This is an atrocious state of affairs and threatens the future of our already crisis stricken farming industry. The farm trials must stop NOW before the same scenario hits Britain. With increasing evidence of risk from GM food and crops the world demand for GM free produce now outsrips supply. It makes good and sound sense to ensure that British produce can meet that demand. For Britain to lose that status - forever - is sheer lunacy and is nothing short of agricultural suicide.
The trials must stop - now - contact your MP today and demand that he takes steps to ensure Britains GM free status - make it very clear that there is an election coming up - if he wants your supoport he must take action. Write to the local and national press - this must get media attention. If we do not act now it will be to late - GM free status will be gone and our farming industry will be threatened with yet a new and permanent crisis. There is no cure for GM pollution. Once it is here it is here forever
Kate O'Connell Norfolk Genetic Information Network (ngin),
"THE HOPE OF THE INDUSTRY IS THAT OVER TIME THE MARKET IS SO FLOODED (WITH GM) THAT THERE'S NOTHING YOU CAN DO ABOUT IT, YOU JUST SORT OF SURRENDER." - Don Westfall, vice-president, Promar International
GM pollution now pervasive: agency
By CLAIRE MILLER
Monday 30 April 2001
Organic produce such as corn and canola imported from North America can no longer be guaranteed free from genetically modified (GM) organisms, according to the Organic Federation of Australia.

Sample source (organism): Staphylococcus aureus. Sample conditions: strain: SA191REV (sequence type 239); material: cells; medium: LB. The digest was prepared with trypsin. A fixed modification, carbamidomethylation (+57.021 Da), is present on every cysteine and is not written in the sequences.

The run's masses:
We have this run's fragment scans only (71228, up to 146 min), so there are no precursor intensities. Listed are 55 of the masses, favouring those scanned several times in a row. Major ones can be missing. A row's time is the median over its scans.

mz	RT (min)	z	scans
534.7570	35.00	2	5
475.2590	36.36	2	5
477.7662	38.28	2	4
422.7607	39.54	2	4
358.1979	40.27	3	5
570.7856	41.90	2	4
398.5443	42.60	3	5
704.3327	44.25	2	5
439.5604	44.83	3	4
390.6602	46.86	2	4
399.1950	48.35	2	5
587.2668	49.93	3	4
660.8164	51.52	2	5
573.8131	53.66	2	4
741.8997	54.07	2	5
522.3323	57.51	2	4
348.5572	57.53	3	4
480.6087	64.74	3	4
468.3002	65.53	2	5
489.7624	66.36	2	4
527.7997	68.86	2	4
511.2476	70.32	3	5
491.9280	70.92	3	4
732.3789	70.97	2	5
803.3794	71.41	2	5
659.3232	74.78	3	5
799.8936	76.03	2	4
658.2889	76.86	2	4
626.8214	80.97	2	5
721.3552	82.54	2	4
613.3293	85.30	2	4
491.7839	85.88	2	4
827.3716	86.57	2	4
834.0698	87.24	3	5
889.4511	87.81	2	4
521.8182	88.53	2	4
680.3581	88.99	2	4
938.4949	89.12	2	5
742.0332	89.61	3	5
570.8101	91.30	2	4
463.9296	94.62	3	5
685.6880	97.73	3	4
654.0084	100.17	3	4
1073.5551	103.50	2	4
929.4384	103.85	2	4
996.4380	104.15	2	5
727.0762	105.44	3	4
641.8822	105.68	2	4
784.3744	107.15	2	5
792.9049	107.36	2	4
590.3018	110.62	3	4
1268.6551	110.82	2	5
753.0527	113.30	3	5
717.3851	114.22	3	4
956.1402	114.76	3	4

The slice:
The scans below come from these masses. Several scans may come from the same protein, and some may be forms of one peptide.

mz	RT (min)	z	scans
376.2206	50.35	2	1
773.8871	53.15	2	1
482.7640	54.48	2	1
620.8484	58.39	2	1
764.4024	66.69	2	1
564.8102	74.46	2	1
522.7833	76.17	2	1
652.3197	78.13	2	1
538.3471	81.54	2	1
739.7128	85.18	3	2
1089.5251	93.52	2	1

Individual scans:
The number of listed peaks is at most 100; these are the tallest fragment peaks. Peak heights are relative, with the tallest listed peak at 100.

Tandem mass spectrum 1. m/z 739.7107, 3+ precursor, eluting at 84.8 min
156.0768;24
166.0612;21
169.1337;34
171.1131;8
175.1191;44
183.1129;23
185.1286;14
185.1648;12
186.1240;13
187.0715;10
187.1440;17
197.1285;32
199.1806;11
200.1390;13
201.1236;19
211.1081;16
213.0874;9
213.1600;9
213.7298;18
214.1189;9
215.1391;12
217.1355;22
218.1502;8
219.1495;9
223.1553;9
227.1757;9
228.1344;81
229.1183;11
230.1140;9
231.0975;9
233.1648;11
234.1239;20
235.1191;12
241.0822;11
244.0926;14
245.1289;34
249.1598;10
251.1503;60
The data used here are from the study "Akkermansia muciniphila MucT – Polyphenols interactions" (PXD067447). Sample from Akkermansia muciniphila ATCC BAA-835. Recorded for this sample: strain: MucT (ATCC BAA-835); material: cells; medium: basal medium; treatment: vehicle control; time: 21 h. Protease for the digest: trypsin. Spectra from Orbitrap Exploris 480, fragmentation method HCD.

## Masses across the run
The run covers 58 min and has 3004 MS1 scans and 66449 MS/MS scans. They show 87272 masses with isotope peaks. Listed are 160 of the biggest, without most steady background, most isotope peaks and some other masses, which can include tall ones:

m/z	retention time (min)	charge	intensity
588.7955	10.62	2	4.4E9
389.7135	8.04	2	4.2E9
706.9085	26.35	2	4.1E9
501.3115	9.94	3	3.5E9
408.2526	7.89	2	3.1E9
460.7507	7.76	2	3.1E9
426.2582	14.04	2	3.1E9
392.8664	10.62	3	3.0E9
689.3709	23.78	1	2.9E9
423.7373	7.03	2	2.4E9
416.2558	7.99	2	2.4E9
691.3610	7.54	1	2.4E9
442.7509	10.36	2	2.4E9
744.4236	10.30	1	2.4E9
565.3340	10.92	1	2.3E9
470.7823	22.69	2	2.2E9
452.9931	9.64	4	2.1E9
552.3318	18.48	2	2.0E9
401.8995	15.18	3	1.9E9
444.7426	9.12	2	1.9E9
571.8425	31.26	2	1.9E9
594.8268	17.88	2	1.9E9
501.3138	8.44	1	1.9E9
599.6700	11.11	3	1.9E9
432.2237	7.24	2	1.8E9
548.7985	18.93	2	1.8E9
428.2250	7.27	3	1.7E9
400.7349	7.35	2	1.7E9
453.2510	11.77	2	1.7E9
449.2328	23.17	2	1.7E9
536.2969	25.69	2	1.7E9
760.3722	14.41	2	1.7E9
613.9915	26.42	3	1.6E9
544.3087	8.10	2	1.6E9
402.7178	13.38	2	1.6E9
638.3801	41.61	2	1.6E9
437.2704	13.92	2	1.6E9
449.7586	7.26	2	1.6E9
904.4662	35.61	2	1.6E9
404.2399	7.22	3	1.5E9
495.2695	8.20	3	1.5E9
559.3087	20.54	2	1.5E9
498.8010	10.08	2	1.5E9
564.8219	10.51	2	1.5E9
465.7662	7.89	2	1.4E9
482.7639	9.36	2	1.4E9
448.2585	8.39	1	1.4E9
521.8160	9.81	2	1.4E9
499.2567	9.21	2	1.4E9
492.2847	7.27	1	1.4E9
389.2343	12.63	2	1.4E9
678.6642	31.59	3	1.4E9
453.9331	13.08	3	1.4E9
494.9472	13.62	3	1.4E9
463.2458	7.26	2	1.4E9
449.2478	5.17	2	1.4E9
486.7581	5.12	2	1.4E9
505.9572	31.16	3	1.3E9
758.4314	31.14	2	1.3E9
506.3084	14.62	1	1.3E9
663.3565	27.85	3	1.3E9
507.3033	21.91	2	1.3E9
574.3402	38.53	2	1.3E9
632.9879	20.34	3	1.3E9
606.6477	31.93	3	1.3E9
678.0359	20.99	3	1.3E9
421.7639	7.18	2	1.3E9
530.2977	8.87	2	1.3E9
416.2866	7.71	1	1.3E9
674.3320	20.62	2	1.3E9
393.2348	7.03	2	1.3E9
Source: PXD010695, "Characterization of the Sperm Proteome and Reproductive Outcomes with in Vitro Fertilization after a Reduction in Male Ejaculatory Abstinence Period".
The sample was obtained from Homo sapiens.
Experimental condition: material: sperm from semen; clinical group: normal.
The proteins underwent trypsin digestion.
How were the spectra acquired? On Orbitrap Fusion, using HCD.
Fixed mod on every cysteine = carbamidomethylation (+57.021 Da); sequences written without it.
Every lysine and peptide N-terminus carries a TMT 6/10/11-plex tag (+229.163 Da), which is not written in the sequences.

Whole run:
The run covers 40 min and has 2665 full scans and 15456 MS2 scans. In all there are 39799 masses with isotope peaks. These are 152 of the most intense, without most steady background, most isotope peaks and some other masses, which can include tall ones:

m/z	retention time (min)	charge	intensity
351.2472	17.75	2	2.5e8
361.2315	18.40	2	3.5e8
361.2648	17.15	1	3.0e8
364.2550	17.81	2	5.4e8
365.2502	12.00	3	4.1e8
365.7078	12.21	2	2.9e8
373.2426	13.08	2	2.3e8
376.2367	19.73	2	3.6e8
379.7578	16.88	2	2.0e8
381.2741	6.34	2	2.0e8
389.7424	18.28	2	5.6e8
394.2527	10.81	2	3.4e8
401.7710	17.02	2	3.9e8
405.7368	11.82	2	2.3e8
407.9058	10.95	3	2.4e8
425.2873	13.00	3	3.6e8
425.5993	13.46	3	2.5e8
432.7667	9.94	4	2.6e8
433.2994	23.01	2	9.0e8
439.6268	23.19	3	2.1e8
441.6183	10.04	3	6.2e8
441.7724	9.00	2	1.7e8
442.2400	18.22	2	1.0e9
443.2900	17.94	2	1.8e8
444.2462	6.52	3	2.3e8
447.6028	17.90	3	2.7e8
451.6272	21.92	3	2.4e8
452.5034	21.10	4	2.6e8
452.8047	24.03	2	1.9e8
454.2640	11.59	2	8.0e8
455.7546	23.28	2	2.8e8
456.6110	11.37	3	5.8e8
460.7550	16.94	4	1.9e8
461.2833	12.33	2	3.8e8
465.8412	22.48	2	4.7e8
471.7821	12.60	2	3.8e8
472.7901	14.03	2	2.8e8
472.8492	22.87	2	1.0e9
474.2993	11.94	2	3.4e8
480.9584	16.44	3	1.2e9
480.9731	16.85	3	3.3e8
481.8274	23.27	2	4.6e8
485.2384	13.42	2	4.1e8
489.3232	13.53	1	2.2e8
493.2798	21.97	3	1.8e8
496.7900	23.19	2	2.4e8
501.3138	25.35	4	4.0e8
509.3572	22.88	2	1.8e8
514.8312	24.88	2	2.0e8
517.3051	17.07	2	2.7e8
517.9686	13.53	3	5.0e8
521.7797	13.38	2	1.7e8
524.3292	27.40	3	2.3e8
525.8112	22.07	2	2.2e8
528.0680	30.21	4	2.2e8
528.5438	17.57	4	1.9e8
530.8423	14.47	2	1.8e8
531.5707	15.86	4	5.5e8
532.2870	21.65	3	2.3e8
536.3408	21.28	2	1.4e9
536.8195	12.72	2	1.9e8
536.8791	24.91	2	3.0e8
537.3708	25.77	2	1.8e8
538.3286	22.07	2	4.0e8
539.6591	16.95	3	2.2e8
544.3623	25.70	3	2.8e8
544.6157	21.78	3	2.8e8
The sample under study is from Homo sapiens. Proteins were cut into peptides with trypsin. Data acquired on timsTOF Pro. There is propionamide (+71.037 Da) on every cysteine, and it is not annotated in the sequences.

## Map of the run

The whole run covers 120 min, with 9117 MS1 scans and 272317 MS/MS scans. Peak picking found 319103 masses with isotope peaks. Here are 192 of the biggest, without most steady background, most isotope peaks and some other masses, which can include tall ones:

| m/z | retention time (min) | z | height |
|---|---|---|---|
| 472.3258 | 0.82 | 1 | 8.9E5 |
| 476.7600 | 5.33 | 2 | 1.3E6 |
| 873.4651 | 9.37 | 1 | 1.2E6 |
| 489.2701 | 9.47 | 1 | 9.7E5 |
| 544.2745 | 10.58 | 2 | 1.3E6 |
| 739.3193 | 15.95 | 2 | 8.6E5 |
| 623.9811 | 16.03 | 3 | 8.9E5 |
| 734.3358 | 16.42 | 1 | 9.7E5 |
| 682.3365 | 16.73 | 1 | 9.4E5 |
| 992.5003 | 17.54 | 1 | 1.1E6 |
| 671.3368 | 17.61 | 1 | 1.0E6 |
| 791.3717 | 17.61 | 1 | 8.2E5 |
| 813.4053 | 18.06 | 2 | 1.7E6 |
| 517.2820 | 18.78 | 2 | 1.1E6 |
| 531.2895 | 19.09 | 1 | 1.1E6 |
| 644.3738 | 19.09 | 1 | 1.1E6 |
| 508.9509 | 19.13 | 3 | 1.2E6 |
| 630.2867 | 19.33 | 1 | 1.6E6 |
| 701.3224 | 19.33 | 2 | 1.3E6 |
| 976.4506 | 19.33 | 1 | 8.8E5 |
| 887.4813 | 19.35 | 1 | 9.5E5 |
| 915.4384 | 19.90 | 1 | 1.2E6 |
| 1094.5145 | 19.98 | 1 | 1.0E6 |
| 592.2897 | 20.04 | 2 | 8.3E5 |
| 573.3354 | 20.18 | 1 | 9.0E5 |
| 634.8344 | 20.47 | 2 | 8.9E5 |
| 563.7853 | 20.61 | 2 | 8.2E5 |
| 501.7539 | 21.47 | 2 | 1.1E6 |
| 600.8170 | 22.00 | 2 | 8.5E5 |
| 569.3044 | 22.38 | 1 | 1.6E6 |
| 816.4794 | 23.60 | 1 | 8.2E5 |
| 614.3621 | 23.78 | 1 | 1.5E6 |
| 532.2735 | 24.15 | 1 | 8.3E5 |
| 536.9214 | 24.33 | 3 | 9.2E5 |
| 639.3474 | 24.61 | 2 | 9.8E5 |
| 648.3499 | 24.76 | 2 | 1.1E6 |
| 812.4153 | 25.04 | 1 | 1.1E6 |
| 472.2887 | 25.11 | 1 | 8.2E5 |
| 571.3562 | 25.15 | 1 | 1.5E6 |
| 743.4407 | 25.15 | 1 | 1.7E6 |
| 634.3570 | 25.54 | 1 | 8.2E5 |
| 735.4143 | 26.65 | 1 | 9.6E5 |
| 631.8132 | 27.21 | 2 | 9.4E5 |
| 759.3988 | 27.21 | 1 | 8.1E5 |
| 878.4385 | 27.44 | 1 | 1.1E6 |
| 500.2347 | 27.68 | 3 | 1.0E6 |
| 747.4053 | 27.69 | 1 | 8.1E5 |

The federation is warning consumers that GM pollution is now so pervasive in North America that foodstuffs containing imported ingredients cannot be guaranteed GM-free without testing.
The warning follows an alert to the International Federation of Organic Agriculture Movements from the independent United States certifier Farm Verified Organic. The certifier said GM pollution of corn, canola and possibly soybeans was now so pervasive, "we believe it is not possible for farmers in North America to source seed free from it".
"We must come to grips with reality now. If we are to certify these crops as organic, we must admit the potential of GMO pollution exists in the seed itself, not to mention the potential for field and post-harvest contamination," the authority said.
Recent media reports have highlighted the problem, including a Wall Street Journal investigation that tested 20 organic products with GM-free labels and found 16 had traces or more of GM organisms.
This was followed by a US Agriculture Department revelation that almost 80 seed companies had found traces of the GM corn variety Starlink in their corn seed.
Starlink was approved only for stock feed due to questions about its safety for humans, but was found last year in taco shells.
Scott Kinnear, speaking for the Organic Federation of Australia, said consumers should be alerted to the emerging crisis in North America, and importing companies should require US suppliers to verify GM-free test results.
He said the issue highlighted regulatory shortcomings in Australia that were meant to enforce compliance with the organic industry's zero tolerance of GM organisms. "We think it is our duty of care to inform consumers of this problem (in the US) because we believe consumers buy organic food because it is unadulterated," Mr Kinnear said.
Mr Kinnear, who is also running as the Greens' lead Senate candidate in Victoria, said the US problems underscored the need to amend the new Gene Technology Act so that Australian farmers whose crops were contaminated had the right to sue.
GM crops have not been released for general use in Australia, but the Federal Government has approved trials in most states.